One way in which the immune system supports brain health is by repairing tissue after damage caused an event such as a TBI or stroke or even infection. Macrophages, immune cells which produce transforming growth factor-beta (TGFβ), which promotes wound healing and interleukin 10 (IL-10) which dispels inflammation accumulated in brain tissues when injured. However, when macrophages go awry, they are known to damage neurons by secreting cytokines, proteases, or reactive oxygen species.
Another example of the complex way in which the CNS and immune system support each other is the microglia which not only clear away dead tissue and toxins but also serve to reinforce the Blood Brain Barrier. Microglia fill in spaces left by astrocytes killed or damaged during injury. The barrier serves to make sure that unwanted immune cells do not flood the brain’s functional tissue, where they can begin to cause harm via neurotoxic proteins (Keener, 2016). The immune system not only prevents toxins from reaching the brain tissues, it also provides the pathway via which toxins in the brain are removed. Sleep studies reveal that the brain appears to flush out waste and toxins from the tissues during sleep, protecting the health of the brain. Scientists are beginning to believe that these waste products and toxins may find their exit from the brain via the lymphatic system (Hamilton, 2017). However, in cases in which toxins are removed or allowed to accumulate, inflammation and disease follow.
Research which explores how the immune system interacts with the brain shows promise for the study of chronic degenerative diseases like Parkinson’s and Alzheimer’s.
It has been theorized that these diseases are a result of a build-up of toxic waste products in the brain, and that the lymphatic vessels play a protective role by removing these waste products (Hamilton 2017). Monocytes in blood vessels also help protect the brain by clearing amyloid-β deposits (associated with Alzheimer’s Disease) within veins (Keener, 2016). Once again, this interaction is complex and not always straightforward, as research also shows that inflammation can send the brain’s immune cells into damaging hyperdrive, causing microglia to become overactive, excessive pruning neural connections and causing neural damage which is linked to neurodegenerative diseases including dementia. But these same microglial cells which can cause inflammation and have the potential for destruction, when regenerated after damage, come back in full force, actually boosting learning and memory in the process (RMIT University, 2020).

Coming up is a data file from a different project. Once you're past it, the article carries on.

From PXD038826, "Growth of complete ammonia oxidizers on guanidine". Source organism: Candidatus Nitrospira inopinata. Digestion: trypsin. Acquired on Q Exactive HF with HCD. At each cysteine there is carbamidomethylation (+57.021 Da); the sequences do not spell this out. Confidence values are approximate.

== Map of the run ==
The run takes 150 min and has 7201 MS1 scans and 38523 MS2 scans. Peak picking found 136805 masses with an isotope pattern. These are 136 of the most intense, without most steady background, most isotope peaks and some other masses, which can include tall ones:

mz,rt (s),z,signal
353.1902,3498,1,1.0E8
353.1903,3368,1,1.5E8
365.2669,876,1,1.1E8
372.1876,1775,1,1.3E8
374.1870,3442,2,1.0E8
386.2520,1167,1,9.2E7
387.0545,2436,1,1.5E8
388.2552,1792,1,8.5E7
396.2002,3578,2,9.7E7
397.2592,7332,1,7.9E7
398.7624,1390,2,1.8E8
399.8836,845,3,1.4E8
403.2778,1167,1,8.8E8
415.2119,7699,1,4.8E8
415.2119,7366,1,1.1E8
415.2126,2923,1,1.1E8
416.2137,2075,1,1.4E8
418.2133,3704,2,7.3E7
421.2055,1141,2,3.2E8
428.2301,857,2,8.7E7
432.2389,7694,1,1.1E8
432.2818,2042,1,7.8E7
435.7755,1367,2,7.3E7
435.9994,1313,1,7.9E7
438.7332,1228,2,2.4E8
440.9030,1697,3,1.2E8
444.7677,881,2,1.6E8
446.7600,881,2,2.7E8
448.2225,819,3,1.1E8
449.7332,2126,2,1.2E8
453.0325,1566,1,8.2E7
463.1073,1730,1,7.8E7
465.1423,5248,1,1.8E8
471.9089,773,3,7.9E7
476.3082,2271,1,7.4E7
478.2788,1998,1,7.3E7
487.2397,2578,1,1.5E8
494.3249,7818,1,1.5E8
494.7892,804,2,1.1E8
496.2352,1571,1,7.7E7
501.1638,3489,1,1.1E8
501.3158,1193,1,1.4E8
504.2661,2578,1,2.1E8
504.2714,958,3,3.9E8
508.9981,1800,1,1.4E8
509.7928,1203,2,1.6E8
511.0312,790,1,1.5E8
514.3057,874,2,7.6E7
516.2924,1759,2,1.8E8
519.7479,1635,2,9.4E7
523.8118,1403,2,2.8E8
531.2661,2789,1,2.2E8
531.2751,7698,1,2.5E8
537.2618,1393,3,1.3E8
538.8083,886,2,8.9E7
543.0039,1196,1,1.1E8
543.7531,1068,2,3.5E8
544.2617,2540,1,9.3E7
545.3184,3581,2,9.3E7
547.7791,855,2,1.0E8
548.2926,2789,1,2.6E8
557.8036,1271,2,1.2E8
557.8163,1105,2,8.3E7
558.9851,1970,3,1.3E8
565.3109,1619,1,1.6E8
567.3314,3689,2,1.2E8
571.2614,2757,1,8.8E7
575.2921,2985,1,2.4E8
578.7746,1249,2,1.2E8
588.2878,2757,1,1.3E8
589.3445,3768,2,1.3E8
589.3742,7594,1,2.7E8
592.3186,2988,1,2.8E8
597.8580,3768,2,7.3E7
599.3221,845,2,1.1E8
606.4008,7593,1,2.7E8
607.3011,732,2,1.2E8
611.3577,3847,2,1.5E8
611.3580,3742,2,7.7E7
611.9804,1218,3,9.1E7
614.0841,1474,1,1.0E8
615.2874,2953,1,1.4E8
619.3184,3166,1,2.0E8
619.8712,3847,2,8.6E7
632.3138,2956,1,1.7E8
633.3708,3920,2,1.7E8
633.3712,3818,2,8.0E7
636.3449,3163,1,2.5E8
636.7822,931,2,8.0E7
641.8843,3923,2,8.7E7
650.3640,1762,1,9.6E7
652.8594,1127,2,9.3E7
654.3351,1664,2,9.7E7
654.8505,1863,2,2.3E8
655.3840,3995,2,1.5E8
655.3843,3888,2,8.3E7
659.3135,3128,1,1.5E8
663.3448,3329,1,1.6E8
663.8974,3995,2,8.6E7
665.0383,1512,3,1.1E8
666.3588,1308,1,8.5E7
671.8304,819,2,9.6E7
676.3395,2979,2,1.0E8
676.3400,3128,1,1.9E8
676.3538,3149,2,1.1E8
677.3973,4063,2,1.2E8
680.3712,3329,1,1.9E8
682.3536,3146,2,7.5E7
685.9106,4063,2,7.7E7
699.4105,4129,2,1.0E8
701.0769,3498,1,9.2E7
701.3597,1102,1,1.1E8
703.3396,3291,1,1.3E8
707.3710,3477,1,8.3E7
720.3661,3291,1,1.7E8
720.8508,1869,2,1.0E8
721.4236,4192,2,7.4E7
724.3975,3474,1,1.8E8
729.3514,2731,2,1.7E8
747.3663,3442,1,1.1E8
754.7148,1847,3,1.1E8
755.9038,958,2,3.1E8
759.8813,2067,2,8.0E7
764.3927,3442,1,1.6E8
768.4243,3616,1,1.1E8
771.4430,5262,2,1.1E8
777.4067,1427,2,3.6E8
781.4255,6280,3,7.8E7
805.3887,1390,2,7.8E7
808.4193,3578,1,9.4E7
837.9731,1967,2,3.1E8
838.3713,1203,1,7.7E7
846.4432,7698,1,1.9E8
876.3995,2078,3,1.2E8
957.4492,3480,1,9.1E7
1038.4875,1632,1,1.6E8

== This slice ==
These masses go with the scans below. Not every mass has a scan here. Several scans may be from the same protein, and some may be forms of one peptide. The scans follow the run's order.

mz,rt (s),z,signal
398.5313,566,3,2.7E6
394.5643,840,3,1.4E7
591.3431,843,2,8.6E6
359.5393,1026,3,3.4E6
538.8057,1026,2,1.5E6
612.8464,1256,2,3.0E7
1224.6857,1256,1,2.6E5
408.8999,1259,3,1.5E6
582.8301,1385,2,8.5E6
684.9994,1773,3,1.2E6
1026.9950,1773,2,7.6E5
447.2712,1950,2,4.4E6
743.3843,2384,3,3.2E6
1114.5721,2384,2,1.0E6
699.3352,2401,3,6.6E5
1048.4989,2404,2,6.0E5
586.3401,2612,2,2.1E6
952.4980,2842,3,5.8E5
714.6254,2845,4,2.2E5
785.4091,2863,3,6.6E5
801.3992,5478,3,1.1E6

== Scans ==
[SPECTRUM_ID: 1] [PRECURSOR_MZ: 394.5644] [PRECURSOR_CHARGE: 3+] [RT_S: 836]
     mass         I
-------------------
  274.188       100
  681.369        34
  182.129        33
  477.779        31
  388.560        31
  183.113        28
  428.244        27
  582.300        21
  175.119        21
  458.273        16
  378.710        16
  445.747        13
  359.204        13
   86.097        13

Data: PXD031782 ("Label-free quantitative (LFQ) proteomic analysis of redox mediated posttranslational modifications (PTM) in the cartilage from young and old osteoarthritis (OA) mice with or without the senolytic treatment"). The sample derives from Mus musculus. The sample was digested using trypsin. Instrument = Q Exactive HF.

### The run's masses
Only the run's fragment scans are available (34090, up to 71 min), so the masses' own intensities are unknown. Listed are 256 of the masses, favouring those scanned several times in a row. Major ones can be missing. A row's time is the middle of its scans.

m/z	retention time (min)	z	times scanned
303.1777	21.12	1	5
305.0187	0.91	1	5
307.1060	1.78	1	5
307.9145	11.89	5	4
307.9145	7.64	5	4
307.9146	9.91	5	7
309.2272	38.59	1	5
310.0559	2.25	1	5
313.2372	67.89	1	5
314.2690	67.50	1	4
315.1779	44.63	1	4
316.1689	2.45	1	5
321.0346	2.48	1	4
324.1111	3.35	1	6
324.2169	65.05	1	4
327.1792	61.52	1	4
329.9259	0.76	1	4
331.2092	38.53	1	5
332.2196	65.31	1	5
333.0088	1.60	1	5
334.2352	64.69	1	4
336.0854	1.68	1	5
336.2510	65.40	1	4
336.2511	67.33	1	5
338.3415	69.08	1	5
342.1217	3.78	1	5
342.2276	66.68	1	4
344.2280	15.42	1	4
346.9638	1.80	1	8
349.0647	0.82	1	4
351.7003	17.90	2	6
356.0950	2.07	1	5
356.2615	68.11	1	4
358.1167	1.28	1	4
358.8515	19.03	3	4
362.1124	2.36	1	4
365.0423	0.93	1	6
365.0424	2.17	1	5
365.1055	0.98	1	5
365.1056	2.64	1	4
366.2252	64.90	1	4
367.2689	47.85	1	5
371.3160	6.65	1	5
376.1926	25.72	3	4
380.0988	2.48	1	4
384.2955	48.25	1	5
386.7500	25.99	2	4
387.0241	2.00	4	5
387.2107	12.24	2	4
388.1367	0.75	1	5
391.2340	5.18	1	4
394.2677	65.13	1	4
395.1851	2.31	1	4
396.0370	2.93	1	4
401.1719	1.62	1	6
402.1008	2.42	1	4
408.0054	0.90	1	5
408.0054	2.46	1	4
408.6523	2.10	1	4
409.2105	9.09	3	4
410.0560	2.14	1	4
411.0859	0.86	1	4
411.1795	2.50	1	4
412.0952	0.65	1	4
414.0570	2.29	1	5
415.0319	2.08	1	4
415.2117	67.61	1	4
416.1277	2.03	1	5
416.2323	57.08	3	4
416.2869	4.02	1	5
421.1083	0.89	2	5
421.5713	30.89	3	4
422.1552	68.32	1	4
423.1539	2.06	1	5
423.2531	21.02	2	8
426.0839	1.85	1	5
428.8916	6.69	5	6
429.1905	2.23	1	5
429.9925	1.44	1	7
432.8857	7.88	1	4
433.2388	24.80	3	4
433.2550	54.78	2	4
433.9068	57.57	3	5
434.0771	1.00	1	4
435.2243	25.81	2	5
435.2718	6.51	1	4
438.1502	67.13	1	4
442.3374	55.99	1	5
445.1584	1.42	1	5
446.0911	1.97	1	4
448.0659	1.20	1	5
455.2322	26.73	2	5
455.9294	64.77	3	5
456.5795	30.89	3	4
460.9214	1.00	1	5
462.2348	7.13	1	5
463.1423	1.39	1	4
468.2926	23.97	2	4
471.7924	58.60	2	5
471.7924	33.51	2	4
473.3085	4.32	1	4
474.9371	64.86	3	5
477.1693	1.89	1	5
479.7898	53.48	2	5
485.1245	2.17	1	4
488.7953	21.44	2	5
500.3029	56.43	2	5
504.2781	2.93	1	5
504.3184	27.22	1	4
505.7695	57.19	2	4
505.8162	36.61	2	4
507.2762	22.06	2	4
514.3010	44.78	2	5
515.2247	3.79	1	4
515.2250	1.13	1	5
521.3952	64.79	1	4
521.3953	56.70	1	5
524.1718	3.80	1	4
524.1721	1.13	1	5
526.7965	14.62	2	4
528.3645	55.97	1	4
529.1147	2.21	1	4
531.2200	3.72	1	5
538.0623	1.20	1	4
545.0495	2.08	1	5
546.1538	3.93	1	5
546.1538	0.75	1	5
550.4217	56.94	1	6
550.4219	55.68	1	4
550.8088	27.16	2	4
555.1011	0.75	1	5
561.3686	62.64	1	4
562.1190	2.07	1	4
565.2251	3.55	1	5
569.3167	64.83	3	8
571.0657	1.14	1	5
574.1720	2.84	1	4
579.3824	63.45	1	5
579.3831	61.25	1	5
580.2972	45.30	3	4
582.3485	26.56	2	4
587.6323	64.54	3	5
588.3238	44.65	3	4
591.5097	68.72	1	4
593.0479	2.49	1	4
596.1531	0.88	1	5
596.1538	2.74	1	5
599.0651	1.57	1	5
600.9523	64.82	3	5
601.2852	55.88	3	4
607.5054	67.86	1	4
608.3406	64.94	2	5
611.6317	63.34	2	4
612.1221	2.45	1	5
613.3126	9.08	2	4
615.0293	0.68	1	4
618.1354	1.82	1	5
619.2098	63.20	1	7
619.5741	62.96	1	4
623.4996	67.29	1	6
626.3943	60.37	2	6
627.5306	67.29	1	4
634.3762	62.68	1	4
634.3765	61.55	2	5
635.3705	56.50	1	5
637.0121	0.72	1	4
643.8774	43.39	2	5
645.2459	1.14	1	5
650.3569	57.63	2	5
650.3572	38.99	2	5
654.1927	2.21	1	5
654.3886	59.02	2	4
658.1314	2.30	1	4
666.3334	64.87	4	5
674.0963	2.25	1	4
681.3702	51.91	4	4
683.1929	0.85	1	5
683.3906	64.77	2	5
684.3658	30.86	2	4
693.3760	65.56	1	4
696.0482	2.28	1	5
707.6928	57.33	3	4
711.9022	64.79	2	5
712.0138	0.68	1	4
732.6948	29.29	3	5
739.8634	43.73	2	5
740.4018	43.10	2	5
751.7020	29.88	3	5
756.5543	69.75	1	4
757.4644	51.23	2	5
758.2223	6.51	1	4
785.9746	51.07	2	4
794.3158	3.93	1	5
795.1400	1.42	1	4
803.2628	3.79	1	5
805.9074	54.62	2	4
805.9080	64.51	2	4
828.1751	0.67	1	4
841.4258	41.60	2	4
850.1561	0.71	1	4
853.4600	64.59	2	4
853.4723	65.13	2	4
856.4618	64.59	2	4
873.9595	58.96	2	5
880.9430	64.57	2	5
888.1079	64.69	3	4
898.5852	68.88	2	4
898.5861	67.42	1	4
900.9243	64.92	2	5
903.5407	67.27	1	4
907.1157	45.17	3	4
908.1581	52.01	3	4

Not only does the immune system help to clear toxic build-up that contributes to neurological disease, it also serves to activate and support normal and healthy cognitive function.
For instance, chronic psychological stress can induce proinflammatory signals (we will discuss this more in detail) in the brain which inhibits one of the proteins which support learning and memory, called brain-derived neurotrophic factor (BDNF). T-cells which produce cytokine interleukin-4 (IL-4), protect against the deleterious effects of these proinflammatory signals, providing for the secure production and release of BDNF, thereby supporting cognitive processes. If these t-cells are not present or are too few in numbers, unchecked proinflammatory factors secreted by macrophages in times of stress will prevent effective learning and memory formation.
Mast cells may also play a role in supporting brain function on a daily basis. They have been located not only in the meninges, but also in the perivascular spaces of brain structures including the thalamus, hypothalamus, and amygdala. Mast cells also serve the important role of secreting the neurotransmitter serotonin into the memory structure of the brain, the hippocampus, where that serotonin is needed for neurogenesis (the birth of new neurons), and where it supports learning and memory in addition to helping to regulate anxiety. This evidence makes it clear that the immune system not only serves to address injury and disease in the brain, but also serves important roles in the support and maintenance of its day-to-day function.